The eastern indigo snake is carnivorous, like all snakes, and will eat any other small animal it can overpower.
This powerful predator has been known to kill its prey by wildly beating it against nearby objects.
Its diet has been known to include other snakes, including venomous ones such as water moccasins and rattlesnakes, as it is immune to the venom of the North American rattlesnakes.
Eastern indigo snakes also feed on turtles, lizards, frogs, toads, a variety of small birds, mammals as well as eggs. The eastern indigo snake has an even blue-black coloration, with some specimens having a reddish-orange to tan color on the throat, cheeks, and chin.
This snake received its name from the glossy iridescent blackish-purple sheen it displays in bright light. This smooth-scaled snake is considered to be the longest native snake species in the United States.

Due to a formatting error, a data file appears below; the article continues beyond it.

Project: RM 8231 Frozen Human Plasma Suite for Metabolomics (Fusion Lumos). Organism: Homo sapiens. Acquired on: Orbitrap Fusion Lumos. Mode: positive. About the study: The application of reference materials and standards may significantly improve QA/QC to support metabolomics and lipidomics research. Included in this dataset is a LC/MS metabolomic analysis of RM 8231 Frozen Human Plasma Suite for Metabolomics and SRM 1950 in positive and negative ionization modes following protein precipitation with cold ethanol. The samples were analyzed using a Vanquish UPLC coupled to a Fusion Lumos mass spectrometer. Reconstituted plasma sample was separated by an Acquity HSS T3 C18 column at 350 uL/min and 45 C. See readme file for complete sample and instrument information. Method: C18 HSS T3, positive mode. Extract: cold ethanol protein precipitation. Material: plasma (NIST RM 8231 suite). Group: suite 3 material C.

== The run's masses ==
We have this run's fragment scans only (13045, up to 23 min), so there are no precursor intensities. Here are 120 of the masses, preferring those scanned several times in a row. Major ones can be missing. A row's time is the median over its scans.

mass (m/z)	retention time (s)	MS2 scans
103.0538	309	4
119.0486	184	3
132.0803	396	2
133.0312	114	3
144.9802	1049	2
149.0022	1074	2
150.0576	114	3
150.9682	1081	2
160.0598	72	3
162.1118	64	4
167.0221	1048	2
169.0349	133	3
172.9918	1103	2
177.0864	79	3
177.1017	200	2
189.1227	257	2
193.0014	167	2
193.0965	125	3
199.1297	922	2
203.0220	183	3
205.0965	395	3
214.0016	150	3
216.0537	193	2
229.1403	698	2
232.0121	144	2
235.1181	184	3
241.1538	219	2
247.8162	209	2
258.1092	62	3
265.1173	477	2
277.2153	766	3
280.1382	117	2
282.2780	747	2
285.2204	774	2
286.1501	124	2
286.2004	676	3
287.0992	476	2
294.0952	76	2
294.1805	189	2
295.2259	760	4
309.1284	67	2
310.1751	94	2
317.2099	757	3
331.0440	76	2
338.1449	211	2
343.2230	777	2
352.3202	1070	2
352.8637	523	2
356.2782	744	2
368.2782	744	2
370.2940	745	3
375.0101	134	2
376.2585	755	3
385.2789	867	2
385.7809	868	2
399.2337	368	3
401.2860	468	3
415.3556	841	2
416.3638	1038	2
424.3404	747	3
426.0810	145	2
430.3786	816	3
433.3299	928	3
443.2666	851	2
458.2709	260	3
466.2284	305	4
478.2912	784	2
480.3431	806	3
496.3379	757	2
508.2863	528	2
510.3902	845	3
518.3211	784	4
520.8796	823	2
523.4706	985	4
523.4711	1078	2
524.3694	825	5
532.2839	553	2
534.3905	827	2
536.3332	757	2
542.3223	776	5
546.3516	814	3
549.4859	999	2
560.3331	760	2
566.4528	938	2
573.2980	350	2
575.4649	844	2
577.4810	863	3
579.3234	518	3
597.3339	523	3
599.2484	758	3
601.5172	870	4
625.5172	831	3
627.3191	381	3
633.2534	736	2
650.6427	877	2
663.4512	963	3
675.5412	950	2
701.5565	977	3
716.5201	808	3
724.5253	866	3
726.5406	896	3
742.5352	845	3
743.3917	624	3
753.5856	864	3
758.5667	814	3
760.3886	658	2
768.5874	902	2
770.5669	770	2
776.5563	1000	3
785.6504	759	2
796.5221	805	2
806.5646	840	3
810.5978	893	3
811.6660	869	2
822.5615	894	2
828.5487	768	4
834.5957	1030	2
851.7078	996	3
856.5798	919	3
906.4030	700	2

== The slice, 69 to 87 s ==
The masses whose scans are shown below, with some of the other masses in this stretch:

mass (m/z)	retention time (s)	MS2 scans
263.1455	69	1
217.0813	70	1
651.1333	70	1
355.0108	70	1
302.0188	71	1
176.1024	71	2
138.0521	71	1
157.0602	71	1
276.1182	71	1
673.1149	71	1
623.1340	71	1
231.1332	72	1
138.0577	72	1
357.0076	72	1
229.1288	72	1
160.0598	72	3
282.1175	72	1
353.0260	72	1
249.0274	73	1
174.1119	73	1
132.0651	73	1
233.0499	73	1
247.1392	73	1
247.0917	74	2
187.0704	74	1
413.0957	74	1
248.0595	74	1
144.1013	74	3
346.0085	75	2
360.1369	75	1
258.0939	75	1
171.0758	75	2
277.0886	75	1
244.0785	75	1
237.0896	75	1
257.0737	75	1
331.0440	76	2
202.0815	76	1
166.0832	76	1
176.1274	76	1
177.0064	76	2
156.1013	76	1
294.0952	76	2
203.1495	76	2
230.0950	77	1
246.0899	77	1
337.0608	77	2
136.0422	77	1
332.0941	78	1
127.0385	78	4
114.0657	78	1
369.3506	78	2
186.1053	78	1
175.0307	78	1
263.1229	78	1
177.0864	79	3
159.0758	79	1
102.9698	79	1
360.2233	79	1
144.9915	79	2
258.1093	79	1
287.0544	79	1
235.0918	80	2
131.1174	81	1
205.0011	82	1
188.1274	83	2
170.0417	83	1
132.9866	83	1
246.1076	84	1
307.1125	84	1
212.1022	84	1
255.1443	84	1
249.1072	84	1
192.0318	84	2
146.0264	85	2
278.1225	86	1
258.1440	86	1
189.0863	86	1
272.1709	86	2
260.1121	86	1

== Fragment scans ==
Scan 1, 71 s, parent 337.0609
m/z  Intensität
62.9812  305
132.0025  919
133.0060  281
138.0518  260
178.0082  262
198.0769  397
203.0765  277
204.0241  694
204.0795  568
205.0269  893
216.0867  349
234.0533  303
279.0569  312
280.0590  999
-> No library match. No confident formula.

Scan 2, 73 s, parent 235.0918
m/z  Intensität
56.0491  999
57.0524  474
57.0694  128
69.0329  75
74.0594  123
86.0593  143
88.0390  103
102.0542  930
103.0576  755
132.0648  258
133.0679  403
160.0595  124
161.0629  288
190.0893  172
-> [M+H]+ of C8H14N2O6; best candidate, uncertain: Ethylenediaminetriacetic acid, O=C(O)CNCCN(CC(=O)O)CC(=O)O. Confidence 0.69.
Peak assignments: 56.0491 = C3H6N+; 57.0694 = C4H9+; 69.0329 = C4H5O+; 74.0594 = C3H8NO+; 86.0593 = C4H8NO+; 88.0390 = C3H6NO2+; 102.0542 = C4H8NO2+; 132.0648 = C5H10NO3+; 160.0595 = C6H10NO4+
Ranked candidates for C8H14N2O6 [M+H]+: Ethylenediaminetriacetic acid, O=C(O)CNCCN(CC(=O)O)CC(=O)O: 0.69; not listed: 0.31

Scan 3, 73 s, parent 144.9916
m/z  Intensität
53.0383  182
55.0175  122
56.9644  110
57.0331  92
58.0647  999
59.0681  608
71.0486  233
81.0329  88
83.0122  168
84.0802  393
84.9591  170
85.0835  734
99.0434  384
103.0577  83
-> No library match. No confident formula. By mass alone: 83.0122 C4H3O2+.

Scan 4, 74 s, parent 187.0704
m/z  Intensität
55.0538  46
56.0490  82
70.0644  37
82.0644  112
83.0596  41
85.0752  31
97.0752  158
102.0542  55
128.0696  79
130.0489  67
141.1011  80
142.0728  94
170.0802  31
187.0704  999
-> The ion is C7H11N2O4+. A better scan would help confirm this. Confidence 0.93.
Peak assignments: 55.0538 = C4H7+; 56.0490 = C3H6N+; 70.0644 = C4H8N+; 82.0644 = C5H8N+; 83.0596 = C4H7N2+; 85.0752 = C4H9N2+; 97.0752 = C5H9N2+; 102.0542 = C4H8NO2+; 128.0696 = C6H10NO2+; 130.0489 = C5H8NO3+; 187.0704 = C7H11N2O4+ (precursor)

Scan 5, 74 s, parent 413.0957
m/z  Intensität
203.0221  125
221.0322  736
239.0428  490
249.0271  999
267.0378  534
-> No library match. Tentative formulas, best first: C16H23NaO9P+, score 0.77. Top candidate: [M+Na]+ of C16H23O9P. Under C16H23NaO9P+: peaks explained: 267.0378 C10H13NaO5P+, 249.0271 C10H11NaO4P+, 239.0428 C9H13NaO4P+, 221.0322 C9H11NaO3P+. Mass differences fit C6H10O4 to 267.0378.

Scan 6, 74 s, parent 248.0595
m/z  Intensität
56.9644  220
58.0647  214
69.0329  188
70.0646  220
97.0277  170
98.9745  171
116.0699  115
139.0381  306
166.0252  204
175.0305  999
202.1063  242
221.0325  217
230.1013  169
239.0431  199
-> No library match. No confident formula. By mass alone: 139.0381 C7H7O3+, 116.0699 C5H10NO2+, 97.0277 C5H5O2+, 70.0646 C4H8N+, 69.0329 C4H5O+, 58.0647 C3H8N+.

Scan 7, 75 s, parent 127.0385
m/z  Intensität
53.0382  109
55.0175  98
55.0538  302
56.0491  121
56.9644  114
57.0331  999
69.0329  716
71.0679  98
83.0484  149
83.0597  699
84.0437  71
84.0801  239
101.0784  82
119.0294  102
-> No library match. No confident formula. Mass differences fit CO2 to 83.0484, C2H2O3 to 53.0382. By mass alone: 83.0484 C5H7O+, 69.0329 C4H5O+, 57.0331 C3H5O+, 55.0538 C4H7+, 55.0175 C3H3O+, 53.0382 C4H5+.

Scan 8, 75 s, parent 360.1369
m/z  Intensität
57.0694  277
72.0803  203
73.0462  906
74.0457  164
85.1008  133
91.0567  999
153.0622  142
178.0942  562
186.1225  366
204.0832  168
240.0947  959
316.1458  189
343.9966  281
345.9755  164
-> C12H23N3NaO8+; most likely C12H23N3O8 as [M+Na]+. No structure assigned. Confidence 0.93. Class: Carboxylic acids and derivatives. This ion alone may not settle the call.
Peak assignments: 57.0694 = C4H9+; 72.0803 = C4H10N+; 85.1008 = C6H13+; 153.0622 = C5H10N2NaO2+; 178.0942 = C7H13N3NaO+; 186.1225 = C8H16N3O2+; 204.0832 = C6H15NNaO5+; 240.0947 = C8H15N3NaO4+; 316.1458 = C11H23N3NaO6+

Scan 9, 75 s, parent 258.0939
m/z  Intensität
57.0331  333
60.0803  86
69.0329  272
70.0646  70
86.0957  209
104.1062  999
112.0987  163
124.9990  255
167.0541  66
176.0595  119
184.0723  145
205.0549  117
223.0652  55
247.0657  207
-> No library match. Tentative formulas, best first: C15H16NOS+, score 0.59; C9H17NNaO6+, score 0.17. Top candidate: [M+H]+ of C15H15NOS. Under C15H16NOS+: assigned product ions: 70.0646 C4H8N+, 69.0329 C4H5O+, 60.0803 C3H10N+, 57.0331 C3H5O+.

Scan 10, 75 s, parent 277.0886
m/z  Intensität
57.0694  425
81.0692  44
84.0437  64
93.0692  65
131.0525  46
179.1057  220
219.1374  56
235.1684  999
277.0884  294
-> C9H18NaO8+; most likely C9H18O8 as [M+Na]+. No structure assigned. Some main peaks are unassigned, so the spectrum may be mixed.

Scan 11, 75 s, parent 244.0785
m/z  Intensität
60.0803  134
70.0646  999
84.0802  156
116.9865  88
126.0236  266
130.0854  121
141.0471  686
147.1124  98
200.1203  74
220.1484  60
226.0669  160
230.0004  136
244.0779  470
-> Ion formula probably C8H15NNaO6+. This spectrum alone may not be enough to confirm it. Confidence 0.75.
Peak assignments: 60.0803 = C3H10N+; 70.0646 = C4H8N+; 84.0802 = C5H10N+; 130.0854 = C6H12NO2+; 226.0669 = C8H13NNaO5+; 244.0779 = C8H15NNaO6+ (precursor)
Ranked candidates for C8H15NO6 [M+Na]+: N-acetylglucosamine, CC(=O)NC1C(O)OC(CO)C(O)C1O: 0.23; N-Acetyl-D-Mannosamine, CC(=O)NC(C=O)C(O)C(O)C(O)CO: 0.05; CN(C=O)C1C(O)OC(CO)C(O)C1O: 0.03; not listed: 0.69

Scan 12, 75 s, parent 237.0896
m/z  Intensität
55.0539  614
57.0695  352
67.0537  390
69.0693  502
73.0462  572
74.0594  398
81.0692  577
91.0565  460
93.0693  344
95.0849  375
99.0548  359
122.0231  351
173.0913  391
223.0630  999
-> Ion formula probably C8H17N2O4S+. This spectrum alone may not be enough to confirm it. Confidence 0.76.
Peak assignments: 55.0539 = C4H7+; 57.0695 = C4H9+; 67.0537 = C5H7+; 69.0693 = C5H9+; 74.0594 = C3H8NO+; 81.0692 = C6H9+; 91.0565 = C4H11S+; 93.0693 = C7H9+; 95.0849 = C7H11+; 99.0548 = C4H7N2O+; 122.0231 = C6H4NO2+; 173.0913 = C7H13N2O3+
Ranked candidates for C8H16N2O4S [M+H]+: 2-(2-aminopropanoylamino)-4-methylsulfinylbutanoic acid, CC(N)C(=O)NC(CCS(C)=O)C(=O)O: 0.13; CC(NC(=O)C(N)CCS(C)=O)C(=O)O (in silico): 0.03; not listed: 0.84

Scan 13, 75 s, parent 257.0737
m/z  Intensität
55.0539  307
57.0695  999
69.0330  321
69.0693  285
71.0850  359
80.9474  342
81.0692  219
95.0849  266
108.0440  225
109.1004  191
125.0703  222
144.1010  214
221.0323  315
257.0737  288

Mature male indigo snakes are slightly larger than females, measuring less than 8.0 ft, whereas a mature female typically measures around 6.0 ft in length.
As defensive behavior the eastern indigo snake vertically flattens its neck, hisses, and vibrates its tail. Nevertheless, Indigo snakes are usually not aggressive towards human and If picked up, they seldom bite.
It often will cohabit with gopher tortoises in their underground burrows, although it will settle for armadillo holes, hollow logs, and debris piles when gopher tortoise burrows can’t be found. Hunters, hoping to flush out rattlesnakes, often wind up accidentally killing indigo snakes when they illegally pour gasoline into the burrows of gopher tortoises (a practice referred to as “gassing”), even though the tortoises themselves are endangered and protected.
Humans represent the biggest threat to indigo snakes. Highway fatalities, wanton killings, and overcollection for the pet trade adversely affect indigo snake populations.
Snakes are taken illegally from the wild for the pet trade. Indigo Snakes was filmed by Heiko Kiera aka Ojatro in South Florida 2013.